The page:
Shopping mode is on, the FIFA World Cup has begun, and football (soccer) fans prepare to support their home countries. Privacy experts are scrutinizing this sporting event for player data and criticizing it for jeopardizing security.
Ehteraz, a COVID-19 tracking system, and Hayya, an app that allows fans entry to stadium grounds, timetable watching, and free public transit, are both needed to attend the events.
World Cup apps Hayya and Ehteraz under scrutiny due to privacy concerns https://t.co/xGOAvn8N3R— BCABA Network (@BcabaNetwork) November 21, 2022
After reviewing access rights to the apps, several cyber security firms have warned users about privacy issues involving the two apps, which were initially disclosed last month. Before the Games, Ehteraz was widely used across the country to provide users with remote access to photos and videos, make arbitrary phone calls and read or modify device data. Full network access and unlimited access to personal data are two examples of modesty permissions. Both monitor the whereabouts of users.
Privacy experts have advised World Cup spectators to use burner phones instead of giving gaming applications access to their personal devices, as reported by inews, more general about Qatar's digital monitoring. Besides the troubles.
Even before the start of the first round of matches on November 20, the competition has been mired in controversy. As international confederations call on fans and nations to boycott the Games due to several human rights concerns, the "Boycott Qatar" movement is spreading. Activists draw attention to the country's homophobic laws (which have been made worse by public statements made public) as well as the mistreatment of migrant workers responsible for building the event's infrastructure. Attract attention that puts their lives at risk. According to an Amnesty International survey in September, there is growing support for FIFA to issue an official statement on Qatar's actions and provide financial relief to World Cup workers who face dangerous working conditions.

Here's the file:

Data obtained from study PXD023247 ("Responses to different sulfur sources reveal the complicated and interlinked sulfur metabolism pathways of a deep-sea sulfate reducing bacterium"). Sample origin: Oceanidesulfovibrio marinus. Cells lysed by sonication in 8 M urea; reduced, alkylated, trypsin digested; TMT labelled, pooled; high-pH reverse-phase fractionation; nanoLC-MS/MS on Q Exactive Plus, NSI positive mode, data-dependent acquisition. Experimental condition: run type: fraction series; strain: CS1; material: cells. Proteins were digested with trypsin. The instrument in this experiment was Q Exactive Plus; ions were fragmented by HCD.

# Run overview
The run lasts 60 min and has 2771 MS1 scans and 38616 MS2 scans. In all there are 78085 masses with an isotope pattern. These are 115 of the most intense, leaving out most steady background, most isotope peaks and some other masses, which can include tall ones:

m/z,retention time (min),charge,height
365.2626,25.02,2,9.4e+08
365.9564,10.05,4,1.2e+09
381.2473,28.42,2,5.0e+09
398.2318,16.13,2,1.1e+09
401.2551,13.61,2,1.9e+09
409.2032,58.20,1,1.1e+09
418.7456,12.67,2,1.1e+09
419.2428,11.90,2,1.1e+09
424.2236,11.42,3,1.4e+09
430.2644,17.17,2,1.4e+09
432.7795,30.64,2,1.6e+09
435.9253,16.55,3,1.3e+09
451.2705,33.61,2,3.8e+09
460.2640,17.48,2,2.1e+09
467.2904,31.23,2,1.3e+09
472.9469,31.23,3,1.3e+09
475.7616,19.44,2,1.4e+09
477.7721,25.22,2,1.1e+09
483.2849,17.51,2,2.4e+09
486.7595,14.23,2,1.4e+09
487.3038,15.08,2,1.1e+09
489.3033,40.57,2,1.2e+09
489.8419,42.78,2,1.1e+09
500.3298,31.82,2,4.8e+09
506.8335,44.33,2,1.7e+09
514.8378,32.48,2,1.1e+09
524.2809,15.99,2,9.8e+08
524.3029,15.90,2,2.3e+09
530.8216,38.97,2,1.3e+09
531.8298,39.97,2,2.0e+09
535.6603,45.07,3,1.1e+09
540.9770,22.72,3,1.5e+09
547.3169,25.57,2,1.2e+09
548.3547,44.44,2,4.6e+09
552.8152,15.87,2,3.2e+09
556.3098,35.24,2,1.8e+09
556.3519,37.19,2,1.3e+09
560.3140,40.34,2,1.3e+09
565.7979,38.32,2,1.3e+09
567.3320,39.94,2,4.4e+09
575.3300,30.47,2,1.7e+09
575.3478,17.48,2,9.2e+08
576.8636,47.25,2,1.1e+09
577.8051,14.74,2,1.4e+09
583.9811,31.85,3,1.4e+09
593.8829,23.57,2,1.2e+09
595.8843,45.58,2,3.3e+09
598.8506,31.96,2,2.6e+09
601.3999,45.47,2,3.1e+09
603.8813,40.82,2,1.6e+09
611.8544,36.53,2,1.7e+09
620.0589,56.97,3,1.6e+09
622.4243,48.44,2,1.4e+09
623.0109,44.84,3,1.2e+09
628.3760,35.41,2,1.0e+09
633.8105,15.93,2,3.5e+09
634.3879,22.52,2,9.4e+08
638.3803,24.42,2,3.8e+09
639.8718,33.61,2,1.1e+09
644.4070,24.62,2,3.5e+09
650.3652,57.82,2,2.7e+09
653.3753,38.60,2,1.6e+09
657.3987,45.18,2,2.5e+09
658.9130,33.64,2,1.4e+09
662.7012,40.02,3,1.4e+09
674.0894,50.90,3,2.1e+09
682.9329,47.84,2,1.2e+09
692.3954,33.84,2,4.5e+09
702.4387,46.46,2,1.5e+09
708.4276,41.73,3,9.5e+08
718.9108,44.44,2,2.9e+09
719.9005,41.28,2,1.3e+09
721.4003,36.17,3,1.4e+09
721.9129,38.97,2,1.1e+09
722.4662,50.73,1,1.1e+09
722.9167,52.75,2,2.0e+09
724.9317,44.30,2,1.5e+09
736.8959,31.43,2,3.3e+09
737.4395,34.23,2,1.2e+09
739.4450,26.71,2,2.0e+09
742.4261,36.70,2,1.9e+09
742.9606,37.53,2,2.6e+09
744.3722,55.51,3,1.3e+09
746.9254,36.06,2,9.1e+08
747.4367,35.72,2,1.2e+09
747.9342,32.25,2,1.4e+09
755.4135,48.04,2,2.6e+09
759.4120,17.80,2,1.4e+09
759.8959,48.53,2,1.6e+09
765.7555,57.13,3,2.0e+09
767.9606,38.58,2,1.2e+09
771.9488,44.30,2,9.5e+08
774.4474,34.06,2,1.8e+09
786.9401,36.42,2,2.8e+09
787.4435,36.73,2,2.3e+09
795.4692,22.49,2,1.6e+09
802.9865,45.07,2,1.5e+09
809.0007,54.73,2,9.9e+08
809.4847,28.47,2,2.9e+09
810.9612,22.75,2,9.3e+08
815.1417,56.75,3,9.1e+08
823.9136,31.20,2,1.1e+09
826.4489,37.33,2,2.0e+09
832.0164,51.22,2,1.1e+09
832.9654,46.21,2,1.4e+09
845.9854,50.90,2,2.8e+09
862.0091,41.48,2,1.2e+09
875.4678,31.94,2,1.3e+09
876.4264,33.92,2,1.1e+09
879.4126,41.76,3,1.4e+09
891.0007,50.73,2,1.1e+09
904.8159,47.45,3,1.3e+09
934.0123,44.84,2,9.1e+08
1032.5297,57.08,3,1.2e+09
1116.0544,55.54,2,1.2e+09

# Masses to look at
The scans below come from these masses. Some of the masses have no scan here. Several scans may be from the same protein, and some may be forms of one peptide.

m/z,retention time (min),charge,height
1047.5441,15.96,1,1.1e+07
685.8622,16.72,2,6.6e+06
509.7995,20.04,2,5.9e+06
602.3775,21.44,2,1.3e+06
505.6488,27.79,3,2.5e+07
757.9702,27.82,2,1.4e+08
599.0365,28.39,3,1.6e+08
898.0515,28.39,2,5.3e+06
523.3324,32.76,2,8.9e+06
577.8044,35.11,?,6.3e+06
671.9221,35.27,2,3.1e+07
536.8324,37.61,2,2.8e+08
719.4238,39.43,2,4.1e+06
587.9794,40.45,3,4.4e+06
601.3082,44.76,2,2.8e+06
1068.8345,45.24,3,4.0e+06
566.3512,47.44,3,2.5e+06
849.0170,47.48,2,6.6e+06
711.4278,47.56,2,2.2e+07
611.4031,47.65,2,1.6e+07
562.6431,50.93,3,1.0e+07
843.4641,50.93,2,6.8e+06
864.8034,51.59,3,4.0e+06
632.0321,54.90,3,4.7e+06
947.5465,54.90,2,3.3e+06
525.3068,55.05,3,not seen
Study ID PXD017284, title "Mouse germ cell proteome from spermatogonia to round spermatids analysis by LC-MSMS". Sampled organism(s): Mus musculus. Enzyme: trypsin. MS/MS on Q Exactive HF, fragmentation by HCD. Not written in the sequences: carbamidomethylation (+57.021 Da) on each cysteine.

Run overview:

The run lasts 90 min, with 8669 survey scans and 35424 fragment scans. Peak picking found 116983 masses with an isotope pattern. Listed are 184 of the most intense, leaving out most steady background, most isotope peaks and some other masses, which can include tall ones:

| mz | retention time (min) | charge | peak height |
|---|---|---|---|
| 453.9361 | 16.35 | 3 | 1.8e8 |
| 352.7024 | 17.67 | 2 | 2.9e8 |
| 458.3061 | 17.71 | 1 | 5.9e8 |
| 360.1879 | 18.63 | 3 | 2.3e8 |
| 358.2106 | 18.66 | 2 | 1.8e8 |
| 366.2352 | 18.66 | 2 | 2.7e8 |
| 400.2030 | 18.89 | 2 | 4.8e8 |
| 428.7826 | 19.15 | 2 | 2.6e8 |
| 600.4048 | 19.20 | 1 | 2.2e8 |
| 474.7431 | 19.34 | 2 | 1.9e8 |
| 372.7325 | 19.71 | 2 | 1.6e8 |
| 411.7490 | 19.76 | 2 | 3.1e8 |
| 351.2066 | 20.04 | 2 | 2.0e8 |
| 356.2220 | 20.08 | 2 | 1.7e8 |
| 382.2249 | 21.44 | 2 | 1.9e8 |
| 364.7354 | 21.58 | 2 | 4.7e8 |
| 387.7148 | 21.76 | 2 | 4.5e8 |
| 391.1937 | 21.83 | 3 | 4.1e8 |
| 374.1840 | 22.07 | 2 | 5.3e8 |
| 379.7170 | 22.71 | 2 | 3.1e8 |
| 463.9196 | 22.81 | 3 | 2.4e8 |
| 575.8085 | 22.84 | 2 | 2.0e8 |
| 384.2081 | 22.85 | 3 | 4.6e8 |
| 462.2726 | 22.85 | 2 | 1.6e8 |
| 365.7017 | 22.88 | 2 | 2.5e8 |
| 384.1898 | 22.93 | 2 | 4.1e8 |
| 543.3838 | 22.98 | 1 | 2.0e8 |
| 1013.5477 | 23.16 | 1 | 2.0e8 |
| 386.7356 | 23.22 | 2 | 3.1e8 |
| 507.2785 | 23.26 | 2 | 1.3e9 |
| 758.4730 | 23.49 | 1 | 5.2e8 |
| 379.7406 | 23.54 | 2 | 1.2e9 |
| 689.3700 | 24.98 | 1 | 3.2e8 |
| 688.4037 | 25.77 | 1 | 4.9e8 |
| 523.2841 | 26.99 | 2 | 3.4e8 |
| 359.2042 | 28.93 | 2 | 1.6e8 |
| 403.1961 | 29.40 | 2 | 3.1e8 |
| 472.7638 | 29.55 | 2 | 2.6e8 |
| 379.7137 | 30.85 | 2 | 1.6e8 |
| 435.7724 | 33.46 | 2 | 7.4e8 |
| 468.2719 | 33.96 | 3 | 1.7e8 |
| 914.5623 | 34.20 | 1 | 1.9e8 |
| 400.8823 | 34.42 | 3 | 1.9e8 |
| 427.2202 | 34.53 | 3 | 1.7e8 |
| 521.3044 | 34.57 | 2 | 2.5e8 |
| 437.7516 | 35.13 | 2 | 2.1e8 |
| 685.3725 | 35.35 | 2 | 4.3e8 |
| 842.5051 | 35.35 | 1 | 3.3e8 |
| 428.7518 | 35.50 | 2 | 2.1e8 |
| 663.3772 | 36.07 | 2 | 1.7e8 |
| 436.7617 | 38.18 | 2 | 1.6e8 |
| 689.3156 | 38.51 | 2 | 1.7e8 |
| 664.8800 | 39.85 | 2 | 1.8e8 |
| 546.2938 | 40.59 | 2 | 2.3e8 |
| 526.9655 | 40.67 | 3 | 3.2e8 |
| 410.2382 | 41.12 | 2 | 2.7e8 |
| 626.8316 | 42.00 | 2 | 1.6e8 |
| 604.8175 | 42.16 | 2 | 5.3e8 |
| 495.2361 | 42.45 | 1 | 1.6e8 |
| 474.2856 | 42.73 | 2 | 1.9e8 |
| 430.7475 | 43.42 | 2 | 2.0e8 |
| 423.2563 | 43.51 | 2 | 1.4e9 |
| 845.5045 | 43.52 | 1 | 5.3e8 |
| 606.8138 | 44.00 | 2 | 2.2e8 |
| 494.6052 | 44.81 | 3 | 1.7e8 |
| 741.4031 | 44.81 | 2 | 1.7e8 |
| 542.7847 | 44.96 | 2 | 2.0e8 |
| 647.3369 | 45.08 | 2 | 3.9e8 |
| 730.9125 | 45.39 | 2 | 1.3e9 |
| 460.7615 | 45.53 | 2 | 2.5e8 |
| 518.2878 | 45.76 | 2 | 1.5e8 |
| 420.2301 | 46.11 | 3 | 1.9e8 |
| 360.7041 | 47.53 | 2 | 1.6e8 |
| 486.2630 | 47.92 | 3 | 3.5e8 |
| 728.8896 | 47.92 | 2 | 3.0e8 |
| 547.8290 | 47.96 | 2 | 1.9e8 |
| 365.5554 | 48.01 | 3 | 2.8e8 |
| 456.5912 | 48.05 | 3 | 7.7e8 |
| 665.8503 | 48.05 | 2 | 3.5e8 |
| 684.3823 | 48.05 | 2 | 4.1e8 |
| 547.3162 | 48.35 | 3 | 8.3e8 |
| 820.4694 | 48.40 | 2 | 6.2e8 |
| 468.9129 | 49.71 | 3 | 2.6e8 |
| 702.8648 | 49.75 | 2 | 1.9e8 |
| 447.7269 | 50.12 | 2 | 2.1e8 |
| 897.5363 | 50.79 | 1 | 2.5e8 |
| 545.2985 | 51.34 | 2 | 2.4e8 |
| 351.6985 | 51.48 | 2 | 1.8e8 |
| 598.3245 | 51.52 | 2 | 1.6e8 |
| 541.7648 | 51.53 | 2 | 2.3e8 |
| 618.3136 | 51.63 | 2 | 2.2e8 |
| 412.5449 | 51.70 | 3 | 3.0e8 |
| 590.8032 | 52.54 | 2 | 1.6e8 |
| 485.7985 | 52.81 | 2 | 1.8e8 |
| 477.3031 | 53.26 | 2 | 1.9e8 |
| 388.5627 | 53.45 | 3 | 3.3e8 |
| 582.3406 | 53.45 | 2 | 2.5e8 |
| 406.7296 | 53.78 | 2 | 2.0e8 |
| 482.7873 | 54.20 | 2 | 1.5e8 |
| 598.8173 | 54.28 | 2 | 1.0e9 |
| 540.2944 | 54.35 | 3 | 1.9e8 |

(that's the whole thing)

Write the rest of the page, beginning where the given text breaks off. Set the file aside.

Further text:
Even though the games this year are making history by being the first to take place in the Middle East in the winter, the political, social, and technological issues they raise may end up being more newsworthy than any controversial plays, underdog victories, or regional triumphs.
#ICYMI: The FIFA #WorldCup Qatar 2022 match schedule was confirmed & released this week 🇶🇦🗓😍— FIFA World Cup (@FIFAWorldCup) July 18, 2020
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